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The Official Page of The Fashion Law.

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    Gwen Stefani graces her second Vogue cover this January in ... Saint Laurent! She wears a full look from Hedi Slimane’s Spring 2013 collection (except for the shoea) and she rocks the entire look that opened his debut show as part of the editorial (see below). AND Lara Stone covers Russian Vogue in Saint Laurent in a Slimane-photographed shoot. 

    Despite all of the negative press surrounding the designer's appointment to the French house earlier this year and his subsequent name change, etc., an endorsement by Vogue is as good as it gets. And Russian Vogue isn't too shabby either, considering that the Russian Fashion Pack consists of some of the most stylish women in the world. We'll see if this affects the sales of the collection, which will be available in stores in January. It appears you can no longer pre-order on YSL's site. However, if you simply cannot wait, you can shop some of the accessories and jewelry. You can also add yourself the wait list for womenswear and that new "it" bag on the house's re-vamped website. 




    images courtesy of style.com & vogue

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    An inevitable addition to our Some Thoughts From series: Margherita Maccapani Missoni. The 29-year old newly-wed (see pictures from her amazing wedding) is the accessories designer and heiress to the Missoni fashion house, which was founded by her grandparents in 1953. She is a natural style goddess and the ideal Missoni spokesmodel, as she is almost always decked out in the family wares. Here are MMM's thoughts on the family-run fashion house, turbans and Lake Como.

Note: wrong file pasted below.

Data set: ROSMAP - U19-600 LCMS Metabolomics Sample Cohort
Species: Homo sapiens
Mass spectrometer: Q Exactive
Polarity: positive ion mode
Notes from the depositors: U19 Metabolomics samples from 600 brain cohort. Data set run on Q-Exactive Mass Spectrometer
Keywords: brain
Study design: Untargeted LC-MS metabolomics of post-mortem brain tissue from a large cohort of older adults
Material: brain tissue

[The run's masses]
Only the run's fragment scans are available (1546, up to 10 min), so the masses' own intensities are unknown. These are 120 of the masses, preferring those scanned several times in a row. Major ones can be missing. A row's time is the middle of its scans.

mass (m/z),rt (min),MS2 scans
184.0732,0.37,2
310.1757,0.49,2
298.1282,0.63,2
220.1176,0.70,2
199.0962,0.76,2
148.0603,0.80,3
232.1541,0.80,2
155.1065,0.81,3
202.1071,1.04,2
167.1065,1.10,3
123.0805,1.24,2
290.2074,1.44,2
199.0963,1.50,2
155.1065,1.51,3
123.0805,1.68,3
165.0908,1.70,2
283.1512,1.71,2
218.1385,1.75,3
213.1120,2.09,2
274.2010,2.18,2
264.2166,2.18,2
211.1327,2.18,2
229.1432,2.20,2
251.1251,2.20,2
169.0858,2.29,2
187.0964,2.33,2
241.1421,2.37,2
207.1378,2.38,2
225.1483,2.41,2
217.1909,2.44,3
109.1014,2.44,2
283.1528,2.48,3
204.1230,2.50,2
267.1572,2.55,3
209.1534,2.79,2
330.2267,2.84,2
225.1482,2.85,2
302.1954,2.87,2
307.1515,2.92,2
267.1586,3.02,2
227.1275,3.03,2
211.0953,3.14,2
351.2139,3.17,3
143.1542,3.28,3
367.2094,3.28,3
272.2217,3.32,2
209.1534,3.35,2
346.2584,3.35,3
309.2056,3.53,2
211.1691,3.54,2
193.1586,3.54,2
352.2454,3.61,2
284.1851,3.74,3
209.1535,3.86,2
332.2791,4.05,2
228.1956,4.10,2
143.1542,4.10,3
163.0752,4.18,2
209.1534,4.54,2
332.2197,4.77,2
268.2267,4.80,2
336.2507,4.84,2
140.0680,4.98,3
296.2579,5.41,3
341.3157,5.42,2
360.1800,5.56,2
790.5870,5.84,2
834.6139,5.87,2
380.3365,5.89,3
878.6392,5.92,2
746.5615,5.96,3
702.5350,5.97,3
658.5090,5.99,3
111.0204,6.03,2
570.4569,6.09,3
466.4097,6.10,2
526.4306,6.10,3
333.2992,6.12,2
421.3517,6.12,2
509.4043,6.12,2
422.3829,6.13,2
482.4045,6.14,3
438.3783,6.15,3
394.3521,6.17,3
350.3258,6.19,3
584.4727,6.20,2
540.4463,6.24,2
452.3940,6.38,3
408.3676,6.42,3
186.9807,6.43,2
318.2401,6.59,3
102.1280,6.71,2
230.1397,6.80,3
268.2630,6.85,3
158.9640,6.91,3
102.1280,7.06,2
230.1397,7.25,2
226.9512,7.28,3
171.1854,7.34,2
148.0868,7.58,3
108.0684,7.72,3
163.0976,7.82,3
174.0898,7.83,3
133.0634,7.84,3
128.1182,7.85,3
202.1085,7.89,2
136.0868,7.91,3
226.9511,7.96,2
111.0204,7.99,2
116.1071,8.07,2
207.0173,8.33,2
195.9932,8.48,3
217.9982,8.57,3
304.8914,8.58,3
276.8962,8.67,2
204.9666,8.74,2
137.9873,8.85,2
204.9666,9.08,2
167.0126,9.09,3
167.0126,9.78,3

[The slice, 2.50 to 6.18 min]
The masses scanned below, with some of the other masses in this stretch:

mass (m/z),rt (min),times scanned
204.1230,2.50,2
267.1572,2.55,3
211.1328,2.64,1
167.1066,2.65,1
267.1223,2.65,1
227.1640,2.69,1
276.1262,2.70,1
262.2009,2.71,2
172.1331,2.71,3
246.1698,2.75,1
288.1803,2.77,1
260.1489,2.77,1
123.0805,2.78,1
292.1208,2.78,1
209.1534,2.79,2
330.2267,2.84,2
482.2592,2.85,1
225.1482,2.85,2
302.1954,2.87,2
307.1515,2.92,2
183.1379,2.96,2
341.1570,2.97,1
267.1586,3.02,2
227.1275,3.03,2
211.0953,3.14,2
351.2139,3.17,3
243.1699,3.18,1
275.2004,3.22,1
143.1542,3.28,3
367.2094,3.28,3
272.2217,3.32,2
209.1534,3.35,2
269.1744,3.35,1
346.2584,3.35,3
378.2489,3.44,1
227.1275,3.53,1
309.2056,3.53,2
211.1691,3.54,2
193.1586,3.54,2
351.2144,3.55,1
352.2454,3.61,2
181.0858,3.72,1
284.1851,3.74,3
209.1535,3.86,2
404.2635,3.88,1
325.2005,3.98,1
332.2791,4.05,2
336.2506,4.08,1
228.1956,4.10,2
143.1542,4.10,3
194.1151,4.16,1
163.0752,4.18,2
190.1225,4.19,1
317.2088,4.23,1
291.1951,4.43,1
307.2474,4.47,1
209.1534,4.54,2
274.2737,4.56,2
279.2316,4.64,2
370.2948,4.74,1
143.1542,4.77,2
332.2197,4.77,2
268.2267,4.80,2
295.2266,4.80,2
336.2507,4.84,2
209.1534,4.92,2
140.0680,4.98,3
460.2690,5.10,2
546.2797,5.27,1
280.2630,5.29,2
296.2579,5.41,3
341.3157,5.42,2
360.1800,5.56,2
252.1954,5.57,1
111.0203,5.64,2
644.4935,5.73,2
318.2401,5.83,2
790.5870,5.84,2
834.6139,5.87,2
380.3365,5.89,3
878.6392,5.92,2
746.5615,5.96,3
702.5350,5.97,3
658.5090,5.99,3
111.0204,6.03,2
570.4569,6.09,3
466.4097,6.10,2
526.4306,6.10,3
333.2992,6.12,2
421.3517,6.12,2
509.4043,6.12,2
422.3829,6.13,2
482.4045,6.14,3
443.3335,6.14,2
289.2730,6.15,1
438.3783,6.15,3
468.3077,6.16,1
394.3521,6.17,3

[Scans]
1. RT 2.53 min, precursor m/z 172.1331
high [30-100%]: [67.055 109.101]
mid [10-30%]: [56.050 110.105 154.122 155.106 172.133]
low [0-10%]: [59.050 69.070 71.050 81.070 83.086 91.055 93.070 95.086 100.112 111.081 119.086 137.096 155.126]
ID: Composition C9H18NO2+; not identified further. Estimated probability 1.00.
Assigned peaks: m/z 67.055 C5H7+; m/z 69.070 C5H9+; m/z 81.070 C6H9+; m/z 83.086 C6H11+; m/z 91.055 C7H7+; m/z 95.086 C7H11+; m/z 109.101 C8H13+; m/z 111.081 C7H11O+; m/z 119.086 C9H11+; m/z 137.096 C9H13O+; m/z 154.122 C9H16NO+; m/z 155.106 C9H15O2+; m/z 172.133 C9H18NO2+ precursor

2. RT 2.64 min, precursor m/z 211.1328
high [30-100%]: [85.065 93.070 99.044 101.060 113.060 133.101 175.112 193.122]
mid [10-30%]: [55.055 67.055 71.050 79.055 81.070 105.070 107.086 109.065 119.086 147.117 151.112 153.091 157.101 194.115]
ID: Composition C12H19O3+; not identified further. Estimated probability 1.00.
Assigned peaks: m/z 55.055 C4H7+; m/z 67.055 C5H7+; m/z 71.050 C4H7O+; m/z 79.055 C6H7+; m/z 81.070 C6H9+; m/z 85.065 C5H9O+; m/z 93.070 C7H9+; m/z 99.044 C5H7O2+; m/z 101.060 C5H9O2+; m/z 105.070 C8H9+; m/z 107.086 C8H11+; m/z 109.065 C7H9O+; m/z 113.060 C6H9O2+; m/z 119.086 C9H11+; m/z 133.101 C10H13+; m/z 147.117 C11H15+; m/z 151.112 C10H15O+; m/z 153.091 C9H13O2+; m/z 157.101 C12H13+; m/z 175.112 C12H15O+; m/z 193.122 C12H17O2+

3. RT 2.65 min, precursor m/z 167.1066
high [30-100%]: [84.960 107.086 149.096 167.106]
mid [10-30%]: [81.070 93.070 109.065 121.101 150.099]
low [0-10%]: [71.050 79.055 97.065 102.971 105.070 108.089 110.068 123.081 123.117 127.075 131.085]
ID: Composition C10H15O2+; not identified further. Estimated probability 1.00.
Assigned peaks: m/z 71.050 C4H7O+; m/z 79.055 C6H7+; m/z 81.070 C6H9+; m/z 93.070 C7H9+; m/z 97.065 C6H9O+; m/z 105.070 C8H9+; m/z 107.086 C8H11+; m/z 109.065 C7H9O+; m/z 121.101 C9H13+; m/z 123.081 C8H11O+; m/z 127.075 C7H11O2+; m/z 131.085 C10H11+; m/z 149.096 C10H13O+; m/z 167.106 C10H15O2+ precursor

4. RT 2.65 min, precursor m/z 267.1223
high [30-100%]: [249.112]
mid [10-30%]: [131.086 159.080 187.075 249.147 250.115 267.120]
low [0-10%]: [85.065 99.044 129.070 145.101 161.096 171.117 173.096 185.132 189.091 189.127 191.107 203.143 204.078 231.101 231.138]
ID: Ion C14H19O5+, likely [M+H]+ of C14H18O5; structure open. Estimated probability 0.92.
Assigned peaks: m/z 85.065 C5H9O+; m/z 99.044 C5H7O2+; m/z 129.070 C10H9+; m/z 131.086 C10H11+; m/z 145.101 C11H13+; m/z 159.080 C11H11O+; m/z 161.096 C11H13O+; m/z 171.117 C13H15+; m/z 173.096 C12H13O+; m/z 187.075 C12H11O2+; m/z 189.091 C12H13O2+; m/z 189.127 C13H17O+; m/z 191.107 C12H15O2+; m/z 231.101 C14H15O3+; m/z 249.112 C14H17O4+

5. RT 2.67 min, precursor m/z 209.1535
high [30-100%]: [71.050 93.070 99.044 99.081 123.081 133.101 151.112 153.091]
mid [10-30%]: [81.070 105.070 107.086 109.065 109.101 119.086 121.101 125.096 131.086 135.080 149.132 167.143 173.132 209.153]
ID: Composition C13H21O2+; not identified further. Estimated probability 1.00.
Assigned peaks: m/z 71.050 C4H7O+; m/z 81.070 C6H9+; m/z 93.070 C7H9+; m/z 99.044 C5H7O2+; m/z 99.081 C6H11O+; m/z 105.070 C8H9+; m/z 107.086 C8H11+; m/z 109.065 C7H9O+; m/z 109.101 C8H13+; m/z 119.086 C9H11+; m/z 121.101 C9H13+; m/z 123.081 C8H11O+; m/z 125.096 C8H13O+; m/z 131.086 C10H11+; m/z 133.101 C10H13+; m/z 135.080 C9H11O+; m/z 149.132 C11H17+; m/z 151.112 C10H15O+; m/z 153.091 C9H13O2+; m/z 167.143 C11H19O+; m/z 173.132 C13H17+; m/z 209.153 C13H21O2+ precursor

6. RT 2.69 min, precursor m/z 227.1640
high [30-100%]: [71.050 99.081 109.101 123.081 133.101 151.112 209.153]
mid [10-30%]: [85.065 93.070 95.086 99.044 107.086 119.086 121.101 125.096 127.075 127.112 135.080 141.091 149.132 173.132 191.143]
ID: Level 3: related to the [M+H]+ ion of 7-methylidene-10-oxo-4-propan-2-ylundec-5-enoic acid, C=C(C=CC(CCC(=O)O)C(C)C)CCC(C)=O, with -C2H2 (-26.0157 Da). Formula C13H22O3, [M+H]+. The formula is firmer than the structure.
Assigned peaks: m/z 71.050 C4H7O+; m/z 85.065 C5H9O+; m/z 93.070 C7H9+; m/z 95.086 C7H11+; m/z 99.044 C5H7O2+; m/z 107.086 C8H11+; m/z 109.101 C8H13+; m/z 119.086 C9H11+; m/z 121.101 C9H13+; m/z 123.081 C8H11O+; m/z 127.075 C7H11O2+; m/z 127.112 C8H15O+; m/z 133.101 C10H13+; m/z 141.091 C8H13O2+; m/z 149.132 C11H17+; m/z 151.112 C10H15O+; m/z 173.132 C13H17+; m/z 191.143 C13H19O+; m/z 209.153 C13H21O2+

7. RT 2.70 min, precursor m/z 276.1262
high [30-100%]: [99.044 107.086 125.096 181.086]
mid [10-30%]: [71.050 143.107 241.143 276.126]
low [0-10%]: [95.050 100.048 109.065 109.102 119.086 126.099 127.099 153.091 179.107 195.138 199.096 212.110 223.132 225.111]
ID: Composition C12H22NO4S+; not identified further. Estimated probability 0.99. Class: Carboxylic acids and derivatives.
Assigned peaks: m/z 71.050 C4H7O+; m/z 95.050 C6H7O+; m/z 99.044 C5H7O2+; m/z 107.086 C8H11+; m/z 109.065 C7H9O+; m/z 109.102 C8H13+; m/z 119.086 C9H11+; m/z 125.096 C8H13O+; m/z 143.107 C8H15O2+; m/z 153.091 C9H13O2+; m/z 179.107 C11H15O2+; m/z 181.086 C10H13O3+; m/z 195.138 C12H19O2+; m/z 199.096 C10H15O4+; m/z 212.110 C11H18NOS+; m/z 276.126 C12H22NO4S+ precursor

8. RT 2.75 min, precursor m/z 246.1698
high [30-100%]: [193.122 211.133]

On Missoni: I know I wouldn’t be able to work for any other fashion house or brand. I genuinely think I can do better than anybody else for the family’s fashion house since I was born into and grew up surrounded by their vision, so I don’t need to adapt my tastes to the Missoni aesthetic, because I have integrated it into my own self since I was a child.

    On turbans: I wear a lot of turbans. I really like turbans. They keep the hair away from your face, which is really annoying to me, and at the same time, you look polished. 

    On materialism: Life is a balance between giving and receiving, the objects we possess do not really belong to us, we are just holding on to them for now. 

    On the Villa d'Este in Lake Como: 'This is the best hotel in the world, hands down. I love the old-fashioned feel of it: the piano playing during aperitivo, the waiters who have been there forever, and the dock where you can leave your little boat; it was always full of beautiful old Rivas.'

    On Gucci: I was 12 when I started really wanting stuff from other brands. It was the first year of Tom Ford at Gucci and there were those velvet suits in red or blue.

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    Facebook bought Instagram in April for $1B, and we are seeing bits of the aftermath this week in the form of Instagram's disintegration from Twitter and the photo-taking and sharing site's new "Terms of Use." The updated version of the terms agreement, which will take effect January 16, is not all that different from agreements already in place on other sites. However, because the Internet is the source of constant chaos, the debut of Instagram's terms is causing quite a bit of buzz, and to some extent, it is warranted.